The Failure of Nonviolence : From the Arab Spring to Occupy

By Peter Gelderloos

Entry 6665


From: holdoffhunger [id: 1]


Revolt Library Anarchism The Failure of Nonviolence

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(1981 - )

In 2002, Gelderloos was arrested with several others for trespass in protest of the American military training facility School of the Americas, which trains Latin American military and police. He was sentenced to six months in prison. Gelderloos was a member of a copwatch program in Harrisonburg. In April 2007, Gelderloos was arrested in Spain and charged with disorderly conduct and illegal demonstration during a squatters' protest. He faced up to six years in prison. Gelderloos claimed that he was targeted for his political beliefs. He was acquitted in 2009. (From:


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When they poured across the border I was cautioned to surrender, this I could not do; I took my gun and vanished. [...] “Oh, the wind, the wind is blowing, through the graves the wind is blowing, freedom soon will come; then we’ll come from the shadows. -Leonard Cohen, “The Partizan” Introduction: Nonviolence has lost the debate Nonviolence has lost the debate. Over the last 20 years, more and more social movements and rebellions against oppression and exploitation have broken out across the world, and within these movements people have learned all over again that nonviolence does not work. They are learning that the histories of purported nonviolent victories have been falsified, that specific actions or methods that could be described as nonviolent work best when they are complemented by other actions or methods that are illegal and combative. (From :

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Chapter 1. Violence Doesn't Exist Perhaps the most important argument against nonviolence is that violence as a concept is ambiguous to the point of being incoherent. It is a concept that is prone to manipulation, and its definition is in the hands of the media and the government, so that those who base their struggle on trying to avoid it will forever be taking cues and following the lead of those in power. Put simply, violence does not exist. It is not a thing. It is a category, a human construct in which we choose to place a wide array of actions, phenomena, situations, and so forth. “Violence” is whatever the person speaking at the moment decides to describe as violent. Usually, this means things they do not like. As a result, the use of the category “violence” tends towards hypocrisy. If it is done to me, it is violent. If it is done by me or for my benefit, it is justified, acceptable, or even invisible. (From :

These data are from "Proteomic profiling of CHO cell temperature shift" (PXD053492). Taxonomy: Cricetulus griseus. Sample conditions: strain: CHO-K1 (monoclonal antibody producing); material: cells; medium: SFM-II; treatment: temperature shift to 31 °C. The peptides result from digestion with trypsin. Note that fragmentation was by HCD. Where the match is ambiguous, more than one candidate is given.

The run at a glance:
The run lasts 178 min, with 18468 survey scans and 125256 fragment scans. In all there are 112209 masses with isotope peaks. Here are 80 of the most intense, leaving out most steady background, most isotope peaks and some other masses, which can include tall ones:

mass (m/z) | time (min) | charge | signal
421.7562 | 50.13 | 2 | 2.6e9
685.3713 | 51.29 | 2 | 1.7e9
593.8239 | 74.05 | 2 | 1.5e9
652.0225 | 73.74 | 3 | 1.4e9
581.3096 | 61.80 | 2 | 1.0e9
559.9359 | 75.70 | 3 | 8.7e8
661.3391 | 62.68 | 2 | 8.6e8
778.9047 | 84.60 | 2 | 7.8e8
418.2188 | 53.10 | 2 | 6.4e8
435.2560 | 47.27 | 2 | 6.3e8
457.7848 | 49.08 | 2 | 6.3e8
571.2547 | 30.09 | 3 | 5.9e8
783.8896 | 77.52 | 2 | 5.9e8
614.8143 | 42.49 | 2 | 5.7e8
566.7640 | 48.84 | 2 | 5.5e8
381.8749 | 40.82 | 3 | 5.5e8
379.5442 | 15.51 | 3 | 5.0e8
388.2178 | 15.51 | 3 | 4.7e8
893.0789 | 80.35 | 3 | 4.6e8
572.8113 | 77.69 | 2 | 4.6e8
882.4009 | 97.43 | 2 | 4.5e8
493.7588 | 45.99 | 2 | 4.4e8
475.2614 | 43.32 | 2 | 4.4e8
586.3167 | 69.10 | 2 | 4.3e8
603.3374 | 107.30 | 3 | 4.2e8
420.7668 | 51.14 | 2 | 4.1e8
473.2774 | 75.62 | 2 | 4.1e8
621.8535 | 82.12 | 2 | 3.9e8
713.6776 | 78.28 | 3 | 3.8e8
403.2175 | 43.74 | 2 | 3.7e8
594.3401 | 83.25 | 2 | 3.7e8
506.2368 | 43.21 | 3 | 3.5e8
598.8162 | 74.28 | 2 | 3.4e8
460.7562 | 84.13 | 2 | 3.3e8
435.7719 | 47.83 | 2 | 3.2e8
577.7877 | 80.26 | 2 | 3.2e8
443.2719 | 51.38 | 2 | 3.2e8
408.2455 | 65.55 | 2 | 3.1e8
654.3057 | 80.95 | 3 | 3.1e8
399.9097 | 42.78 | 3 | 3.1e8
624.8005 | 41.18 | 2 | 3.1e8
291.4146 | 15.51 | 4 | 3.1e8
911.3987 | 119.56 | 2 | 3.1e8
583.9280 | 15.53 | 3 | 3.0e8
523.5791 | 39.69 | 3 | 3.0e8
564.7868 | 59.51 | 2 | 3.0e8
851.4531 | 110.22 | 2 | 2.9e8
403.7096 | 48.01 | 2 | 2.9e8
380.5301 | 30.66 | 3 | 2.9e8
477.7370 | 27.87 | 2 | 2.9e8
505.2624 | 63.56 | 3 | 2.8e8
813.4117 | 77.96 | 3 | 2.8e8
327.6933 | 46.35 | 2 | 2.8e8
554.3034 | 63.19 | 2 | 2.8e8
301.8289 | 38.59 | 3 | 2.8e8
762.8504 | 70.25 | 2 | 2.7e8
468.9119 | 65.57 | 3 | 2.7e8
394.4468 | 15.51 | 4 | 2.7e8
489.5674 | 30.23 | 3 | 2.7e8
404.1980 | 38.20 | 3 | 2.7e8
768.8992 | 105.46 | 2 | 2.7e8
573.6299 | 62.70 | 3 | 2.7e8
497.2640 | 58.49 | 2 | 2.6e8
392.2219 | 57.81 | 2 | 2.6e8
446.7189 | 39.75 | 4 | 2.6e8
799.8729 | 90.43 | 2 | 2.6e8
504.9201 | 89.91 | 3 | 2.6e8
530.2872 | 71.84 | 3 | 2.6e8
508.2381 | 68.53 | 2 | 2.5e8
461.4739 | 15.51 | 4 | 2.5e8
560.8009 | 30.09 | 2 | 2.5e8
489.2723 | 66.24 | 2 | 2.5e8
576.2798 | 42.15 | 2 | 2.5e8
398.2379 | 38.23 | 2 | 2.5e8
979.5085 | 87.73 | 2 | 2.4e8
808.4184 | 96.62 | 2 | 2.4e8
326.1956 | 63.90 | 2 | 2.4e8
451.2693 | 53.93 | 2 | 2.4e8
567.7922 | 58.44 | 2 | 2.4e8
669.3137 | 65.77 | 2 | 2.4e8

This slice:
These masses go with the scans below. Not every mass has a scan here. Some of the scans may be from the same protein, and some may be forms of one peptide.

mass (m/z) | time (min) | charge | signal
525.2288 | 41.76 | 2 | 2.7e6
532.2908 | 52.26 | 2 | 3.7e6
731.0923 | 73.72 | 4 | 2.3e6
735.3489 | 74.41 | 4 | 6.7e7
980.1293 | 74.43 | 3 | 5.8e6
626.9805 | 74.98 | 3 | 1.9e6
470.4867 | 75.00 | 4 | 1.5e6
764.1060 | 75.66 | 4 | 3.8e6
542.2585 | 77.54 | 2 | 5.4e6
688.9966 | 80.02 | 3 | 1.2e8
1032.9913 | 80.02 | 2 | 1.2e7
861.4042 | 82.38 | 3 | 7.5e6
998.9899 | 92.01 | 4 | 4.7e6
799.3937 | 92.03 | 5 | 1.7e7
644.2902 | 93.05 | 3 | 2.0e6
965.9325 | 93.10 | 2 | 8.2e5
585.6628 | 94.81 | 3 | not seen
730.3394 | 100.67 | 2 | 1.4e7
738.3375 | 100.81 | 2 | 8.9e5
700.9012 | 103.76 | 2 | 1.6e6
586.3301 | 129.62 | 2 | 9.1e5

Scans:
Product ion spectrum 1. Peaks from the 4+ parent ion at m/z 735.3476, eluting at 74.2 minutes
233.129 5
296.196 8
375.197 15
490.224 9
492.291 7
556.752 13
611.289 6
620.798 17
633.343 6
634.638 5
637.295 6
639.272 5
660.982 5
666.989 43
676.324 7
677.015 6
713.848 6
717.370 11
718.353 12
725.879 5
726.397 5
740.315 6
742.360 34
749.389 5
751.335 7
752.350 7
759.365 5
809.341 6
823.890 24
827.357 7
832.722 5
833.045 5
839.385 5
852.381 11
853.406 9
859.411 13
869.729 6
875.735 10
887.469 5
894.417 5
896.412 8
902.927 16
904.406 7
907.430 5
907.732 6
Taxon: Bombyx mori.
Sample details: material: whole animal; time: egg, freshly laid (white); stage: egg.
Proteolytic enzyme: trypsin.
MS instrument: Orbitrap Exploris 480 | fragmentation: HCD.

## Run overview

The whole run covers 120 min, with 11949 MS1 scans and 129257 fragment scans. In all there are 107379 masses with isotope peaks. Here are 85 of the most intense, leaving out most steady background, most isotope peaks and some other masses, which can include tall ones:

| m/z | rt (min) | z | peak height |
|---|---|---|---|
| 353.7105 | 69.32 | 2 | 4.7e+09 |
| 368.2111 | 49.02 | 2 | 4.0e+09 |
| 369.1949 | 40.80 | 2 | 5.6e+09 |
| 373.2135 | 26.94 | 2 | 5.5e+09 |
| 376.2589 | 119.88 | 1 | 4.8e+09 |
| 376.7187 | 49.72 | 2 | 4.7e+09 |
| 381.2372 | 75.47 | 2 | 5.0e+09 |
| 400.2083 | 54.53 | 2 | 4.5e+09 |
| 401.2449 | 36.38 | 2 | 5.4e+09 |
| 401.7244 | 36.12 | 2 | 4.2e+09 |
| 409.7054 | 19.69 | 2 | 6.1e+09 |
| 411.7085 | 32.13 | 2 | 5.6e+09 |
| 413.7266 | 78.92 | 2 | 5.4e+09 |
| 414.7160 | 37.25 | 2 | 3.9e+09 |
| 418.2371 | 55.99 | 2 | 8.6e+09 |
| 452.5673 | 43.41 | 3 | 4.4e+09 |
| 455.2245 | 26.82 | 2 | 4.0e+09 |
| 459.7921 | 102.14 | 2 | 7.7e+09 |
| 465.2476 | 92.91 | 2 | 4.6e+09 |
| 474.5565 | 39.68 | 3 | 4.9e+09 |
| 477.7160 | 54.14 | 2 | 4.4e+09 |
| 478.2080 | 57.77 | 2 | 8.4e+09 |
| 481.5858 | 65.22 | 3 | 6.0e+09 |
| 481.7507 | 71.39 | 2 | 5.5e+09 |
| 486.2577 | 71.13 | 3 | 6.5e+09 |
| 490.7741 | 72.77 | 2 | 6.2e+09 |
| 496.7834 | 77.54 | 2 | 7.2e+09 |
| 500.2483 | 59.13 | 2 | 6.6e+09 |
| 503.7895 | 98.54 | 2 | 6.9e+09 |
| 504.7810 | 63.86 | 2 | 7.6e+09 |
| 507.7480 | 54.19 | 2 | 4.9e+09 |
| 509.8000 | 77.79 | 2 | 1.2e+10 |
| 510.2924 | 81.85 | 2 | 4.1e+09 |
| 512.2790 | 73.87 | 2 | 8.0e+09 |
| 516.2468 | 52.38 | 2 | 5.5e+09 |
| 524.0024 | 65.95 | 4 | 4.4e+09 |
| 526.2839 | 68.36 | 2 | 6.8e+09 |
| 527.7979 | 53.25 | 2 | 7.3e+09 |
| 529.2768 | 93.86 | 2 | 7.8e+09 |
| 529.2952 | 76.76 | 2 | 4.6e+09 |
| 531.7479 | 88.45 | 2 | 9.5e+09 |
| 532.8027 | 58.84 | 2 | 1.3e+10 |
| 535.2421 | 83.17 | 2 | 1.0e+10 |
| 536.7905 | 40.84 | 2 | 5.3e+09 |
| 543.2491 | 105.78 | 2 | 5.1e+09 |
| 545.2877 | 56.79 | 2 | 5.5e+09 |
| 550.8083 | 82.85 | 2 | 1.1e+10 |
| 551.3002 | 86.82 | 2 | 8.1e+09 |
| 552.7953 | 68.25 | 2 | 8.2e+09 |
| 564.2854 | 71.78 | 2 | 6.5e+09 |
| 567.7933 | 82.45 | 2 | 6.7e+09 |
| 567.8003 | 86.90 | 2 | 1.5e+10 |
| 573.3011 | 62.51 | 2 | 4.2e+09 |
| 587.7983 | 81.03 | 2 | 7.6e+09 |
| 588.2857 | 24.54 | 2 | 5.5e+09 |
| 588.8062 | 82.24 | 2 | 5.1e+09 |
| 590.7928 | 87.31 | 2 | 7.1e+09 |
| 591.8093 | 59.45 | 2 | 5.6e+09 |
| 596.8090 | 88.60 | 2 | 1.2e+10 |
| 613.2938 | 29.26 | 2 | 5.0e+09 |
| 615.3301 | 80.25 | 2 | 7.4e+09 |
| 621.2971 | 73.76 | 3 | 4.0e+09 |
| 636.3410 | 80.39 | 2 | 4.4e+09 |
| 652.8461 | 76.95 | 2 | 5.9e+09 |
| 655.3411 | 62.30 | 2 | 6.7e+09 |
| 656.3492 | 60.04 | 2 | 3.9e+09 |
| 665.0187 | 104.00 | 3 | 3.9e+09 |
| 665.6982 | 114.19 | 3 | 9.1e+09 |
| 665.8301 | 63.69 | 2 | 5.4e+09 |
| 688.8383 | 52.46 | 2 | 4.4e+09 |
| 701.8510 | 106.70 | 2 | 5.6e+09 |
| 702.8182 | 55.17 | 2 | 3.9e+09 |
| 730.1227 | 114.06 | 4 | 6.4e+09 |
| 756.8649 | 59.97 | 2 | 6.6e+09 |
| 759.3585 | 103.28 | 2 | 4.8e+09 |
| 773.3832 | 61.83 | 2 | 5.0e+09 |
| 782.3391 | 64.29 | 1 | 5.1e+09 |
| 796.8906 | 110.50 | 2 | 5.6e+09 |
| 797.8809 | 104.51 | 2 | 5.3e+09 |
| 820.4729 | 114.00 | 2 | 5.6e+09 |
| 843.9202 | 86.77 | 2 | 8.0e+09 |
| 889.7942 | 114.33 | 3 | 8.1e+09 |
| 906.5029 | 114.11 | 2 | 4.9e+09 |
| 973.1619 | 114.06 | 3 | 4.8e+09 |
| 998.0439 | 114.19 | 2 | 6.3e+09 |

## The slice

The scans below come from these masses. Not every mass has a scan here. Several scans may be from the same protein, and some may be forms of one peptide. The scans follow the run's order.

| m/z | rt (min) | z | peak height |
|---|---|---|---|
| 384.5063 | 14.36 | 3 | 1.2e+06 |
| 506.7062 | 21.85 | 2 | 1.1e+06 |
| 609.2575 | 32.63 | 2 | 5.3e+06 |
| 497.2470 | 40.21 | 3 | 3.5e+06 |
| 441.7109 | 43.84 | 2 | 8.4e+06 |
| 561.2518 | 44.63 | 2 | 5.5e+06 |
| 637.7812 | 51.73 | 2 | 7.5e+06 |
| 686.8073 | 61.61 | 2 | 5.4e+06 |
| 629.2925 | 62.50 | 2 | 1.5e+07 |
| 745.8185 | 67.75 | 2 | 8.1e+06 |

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Chapter 2. Recuperation is How We Lose The reason I am talking about methods of struggle is because struggle is a vital part of the lives of many people around the world. Sometimes we meet in the streets—in protests, occupations, demonstrations, festivals, talks, and debates—and sometimes we are separated by a wide gulf in our practices. What we have in common is that we want to fight against the current state of things, but we don't even agree on how to phrase this. Some would say we want to liberate ourselves from colonialism, others that we want to abolish oppression, and others that we want to change the world. One person might say we are working for social justice, and others, myself for instance, would counter that justice is a concept of the ruling system. I am an anarchist, but I fight alongside many people who do not define themselves the same way. We may all say that we want revolution, but we mean different things by this. (From :